According to the LexisNexis report, Mind the gap, the main challenges and priorities for mid-size firms revolve around clients and staffing – not just attracting them, but holding onto them over the long-term.
Based on interviews and surveys with 56 decision makers and more than 100 practicing lawyers, 80% agreed that attracting new clients was their top priority and 75% were focused on retention and client loyalty. Suggesting that – for now – keeping up-to-date with legal developments ad news may take a backseat.
The problem is clients no longer walk through the door unsolicited, which places a heavy onus on marketing – which isn’t a strong point for many firms.
In fact, around 25% of fee earners have taken on responsibility for areas like marketing, social media and PR themselves – which is a far cry from their own areas of expertise, experience and training.
In the words of one lawyer: “I think as an industry we are miles behind in terms of marketing, business development and approach, which is why we find ourselves in trouble now. We have allowed ourselves to sit there and wait for the work to come through the door. Now that it doesn’t, or at least not as much, firms are struggling more.”
Lawyers today have to do more than simply serve their clients’ legal needs – they need to develop a deeper and broader understanding of their clients’ businesses and sectors, much like accountants do. As the business and branch numbers grow, they need to be able to serve clients efficiently, to a consistent standard and house style and have access to the best sources of legal information and systems.
One lawyer said client service is seen as a traditional weakness among lawyers, which means that it’s also one area where it’s still possible to make your mark: “I think as a general rule of thumb the legal sector is poor at customer service. If you compare with retail and financial services we are miles behind…”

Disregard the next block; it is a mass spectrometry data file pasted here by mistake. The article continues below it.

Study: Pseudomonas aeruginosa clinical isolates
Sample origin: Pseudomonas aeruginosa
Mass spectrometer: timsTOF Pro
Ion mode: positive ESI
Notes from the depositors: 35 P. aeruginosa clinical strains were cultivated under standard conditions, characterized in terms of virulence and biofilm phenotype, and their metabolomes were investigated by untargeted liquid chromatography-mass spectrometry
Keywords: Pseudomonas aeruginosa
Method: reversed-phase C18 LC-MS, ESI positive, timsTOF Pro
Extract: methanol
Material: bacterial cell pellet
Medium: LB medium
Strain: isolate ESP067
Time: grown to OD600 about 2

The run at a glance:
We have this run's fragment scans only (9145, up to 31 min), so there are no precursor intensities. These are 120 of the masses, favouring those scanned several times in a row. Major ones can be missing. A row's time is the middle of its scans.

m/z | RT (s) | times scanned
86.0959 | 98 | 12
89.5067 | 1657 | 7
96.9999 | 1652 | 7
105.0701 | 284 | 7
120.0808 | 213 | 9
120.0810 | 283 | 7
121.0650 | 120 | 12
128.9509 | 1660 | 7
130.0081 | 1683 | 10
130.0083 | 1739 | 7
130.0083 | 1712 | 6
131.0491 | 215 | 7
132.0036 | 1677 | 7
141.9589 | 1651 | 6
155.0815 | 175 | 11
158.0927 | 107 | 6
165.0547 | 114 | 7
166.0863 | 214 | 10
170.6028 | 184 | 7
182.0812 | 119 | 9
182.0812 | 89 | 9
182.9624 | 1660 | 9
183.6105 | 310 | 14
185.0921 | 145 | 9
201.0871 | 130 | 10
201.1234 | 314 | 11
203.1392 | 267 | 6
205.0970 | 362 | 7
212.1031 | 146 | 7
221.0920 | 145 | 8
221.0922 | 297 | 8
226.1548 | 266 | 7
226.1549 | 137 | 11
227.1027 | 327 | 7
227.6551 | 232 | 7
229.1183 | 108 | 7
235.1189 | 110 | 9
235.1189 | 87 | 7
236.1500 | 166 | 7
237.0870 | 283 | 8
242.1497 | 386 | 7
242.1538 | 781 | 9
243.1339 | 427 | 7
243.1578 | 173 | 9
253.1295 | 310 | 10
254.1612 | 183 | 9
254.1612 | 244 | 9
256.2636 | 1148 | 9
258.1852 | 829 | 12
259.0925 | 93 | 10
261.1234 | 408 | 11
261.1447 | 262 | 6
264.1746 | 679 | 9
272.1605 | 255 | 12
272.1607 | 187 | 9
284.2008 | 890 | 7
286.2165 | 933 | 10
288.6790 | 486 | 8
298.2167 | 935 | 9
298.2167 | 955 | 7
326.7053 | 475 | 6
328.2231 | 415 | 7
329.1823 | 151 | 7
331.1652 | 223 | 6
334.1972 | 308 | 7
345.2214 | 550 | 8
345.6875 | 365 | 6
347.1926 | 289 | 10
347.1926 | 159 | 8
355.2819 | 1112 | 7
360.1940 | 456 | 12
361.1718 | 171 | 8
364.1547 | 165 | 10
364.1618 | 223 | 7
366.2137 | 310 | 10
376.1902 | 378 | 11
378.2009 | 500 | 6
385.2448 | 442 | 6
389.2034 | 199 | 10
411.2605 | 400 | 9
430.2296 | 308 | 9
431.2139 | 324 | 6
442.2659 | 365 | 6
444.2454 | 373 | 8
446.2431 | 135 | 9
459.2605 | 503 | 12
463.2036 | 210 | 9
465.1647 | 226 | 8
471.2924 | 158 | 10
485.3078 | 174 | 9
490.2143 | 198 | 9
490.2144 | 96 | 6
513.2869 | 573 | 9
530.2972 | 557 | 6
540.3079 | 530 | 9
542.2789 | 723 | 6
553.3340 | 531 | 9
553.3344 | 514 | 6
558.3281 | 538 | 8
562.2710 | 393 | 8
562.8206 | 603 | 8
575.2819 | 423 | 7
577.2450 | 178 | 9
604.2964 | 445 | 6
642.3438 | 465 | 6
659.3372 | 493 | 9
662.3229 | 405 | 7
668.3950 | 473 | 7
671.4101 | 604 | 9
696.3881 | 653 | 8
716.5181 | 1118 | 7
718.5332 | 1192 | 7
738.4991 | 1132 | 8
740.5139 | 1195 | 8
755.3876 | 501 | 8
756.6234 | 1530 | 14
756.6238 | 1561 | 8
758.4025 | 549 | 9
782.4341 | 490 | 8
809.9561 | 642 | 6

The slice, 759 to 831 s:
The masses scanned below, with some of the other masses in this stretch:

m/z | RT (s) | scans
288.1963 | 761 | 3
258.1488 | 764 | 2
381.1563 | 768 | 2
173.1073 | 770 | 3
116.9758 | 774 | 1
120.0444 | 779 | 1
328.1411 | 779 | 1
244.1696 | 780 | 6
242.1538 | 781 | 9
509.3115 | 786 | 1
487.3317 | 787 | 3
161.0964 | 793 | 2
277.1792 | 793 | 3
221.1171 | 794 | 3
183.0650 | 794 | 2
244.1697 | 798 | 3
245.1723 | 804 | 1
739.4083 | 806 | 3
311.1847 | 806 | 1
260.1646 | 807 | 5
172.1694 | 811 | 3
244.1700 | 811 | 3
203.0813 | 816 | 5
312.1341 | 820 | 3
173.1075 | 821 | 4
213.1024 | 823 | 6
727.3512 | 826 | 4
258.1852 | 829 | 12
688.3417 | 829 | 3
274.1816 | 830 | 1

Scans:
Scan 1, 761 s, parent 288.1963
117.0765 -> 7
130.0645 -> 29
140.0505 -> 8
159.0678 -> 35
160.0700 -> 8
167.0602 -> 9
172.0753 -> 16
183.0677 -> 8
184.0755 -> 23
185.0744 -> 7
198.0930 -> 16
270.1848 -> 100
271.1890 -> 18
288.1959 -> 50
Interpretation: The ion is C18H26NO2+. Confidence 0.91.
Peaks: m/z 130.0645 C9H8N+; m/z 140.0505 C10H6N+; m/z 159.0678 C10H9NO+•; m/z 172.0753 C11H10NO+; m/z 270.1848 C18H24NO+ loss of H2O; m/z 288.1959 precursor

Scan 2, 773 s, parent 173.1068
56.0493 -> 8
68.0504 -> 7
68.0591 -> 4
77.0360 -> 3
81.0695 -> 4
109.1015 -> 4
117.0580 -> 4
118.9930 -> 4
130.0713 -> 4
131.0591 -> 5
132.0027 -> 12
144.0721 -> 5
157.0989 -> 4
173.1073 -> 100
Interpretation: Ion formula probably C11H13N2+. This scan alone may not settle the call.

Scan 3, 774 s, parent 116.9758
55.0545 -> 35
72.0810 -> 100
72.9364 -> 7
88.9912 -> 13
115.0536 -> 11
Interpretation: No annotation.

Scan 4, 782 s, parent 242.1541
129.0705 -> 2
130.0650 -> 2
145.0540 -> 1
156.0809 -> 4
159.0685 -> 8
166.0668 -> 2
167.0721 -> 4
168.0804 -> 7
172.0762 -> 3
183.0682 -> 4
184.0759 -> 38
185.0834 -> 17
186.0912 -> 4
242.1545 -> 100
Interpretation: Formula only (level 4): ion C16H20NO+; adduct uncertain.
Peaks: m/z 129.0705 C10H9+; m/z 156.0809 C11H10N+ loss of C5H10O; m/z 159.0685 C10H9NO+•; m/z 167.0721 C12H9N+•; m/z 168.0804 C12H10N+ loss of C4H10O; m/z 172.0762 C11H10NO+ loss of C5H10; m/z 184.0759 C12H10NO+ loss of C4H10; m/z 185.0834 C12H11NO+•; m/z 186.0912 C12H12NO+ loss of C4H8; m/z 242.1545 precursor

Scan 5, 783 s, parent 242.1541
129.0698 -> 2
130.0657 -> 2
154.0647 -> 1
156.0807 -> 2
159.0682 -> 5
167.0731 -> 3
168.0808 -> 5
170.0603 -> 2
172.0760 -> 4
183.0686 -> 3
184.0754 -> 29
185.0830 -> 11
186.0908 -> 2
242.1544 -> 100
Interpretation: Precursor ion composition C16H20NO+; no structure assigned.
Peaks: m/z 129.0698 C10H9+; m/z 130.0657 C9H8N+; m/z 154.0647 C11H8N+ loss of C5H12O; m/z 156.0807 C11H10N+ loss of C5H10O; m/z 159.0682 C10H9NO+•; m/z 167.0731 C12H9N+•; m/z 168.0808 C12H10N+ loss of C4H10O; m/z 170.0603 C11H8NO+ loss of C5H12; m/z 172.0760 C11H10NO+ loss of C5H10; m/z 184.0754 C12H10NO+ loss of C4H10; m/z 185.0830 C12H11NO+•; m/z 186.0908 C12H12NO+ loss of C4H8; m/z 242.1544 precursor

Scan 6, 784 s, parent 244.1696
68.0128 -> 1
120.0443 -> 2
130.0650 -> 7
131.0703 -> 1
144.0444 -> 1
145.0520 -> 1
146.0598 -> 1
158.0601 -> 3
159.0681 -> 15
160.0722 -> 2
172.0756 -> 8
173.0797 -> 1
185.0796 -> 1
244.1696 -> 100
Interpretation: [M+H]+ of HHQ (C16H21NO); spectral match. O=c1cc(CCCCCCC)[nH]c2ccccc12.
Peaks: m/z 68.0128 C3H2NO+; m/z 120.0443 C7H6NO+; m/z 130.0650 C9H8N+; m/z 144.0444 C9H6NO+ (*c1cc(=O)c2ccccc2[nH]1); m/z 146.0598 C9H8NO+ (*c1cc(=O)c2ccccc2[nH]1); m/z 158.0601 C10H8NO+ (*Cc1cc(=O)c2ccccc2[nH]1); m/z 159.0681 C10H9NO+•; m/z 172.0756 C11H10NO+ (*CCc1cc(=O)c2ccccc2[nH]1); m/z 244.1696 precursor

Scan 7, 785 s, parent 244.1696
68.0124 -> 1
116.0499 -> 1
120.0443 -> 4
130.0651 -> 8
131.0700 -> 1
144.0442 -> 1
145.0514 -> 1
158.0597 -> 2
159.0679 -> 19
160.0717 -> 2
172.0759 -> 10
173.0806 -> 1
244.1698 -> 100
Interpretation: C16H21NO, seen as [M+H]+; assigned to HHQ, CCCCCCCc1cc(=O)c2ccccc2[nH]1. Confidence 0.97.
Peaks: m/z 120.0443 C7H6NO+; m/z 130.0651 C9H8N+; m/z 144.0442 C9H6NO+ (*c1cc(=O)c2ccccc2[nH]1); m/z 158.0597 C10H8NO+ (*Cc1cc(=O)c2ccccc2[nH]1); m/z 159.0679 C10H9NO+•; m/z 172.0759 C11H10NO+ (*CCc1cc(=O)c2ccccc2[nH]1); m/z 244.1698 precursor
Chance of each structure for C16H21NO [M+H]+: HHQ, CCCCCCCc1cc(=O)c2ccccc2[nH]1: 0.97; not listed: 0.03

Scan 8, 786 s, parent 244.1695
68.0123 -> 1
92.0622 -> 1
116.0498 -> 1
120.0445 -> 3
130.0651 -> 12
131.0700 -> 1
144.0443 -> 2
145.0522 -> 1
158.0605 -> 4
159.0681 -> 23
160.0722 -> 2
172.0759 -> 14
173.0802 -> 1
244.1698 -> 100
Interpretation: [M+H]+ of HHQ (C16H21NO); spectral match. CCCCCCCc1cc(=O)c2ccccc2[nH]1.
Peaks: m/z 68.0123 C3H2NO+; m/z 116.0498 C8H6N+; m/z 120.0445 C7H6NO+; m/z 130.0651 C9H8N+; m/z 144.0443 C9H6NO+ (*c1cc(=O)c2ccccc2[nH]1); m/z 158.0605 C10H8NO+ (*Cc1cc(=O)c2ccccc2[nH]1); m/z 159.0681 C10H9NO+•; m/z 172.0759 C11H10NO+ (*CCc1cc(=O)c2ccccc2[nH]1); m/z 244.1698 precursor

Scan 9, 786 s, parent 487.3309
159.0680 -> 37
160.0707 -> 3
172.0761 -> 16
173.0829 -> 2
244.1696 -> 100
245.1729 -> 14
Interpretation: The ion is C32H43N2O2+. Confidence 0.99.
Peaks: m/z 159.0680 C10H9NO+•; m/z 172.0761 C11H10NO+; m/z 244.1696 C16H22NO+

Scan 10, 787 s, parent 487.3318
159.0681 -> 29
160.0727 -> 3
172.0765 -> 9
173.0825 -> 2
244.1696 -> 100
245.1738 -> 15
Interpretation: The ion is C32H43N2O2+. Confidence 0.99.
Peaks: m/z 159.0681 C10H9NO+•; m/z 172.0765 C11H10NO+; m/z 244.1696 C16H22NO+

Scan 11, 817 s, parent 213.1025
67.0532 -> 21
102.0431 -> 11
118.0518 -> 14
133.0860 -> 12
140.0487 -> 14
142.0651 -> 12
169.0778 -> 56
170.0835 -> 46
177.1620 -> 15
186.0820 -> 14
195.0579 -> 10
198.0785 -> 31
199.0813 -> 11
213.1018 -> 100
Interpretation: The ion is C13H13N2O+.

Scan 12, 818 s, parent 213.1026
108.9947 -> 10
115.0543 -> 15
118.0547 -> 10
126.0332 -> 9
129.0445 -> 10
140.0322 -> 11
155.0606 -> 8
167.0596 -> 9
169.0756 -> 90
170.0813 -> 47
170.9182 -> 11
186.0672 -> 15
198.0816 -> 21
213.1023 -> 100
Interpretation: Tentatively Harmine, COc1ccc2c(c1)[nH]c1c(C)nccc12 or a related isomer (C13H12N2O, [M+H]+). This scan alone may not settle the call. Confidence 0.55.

Generally, those interviewed said that they’re facing growing pressure from clients to work faster and provide a higher level of service, while cutting costs and offering value for money. This is, of course, a much wider social phenomenon that’s reshaping many industries and professions, not just law. But it may come as more of a shock to a profession which hasn’t traditionally placed as much emphasis on these things.
Staffing was another high priority for those interviewed – 75% of those asked said that attracting the right staff was one of their main challenges and 63% agreed that staff retention was vital for a successful future. Even though mid-size firms are seen to offer a better career path and work/life balance, the lure of high salaries from city firms remains a real threat not just to outer London firms, but also to regional players near major business hubs like Manchester and Leeds.
Further down the list of challenges for mid-size firms is the partner issue, which affects almost one in three of the people we spoke to. Getting the partner to turnover ratio right is fundamental to the health of any firm – and with so many mergers and acquisitions taking place, living up to people’s traditional expectations of being partner can be problematic. One lawyer said: “It’s amazing how many don’t understand the business model. They want large salaries, no risk. We had a partner with a £300k following who wanted a £250k basic salary.”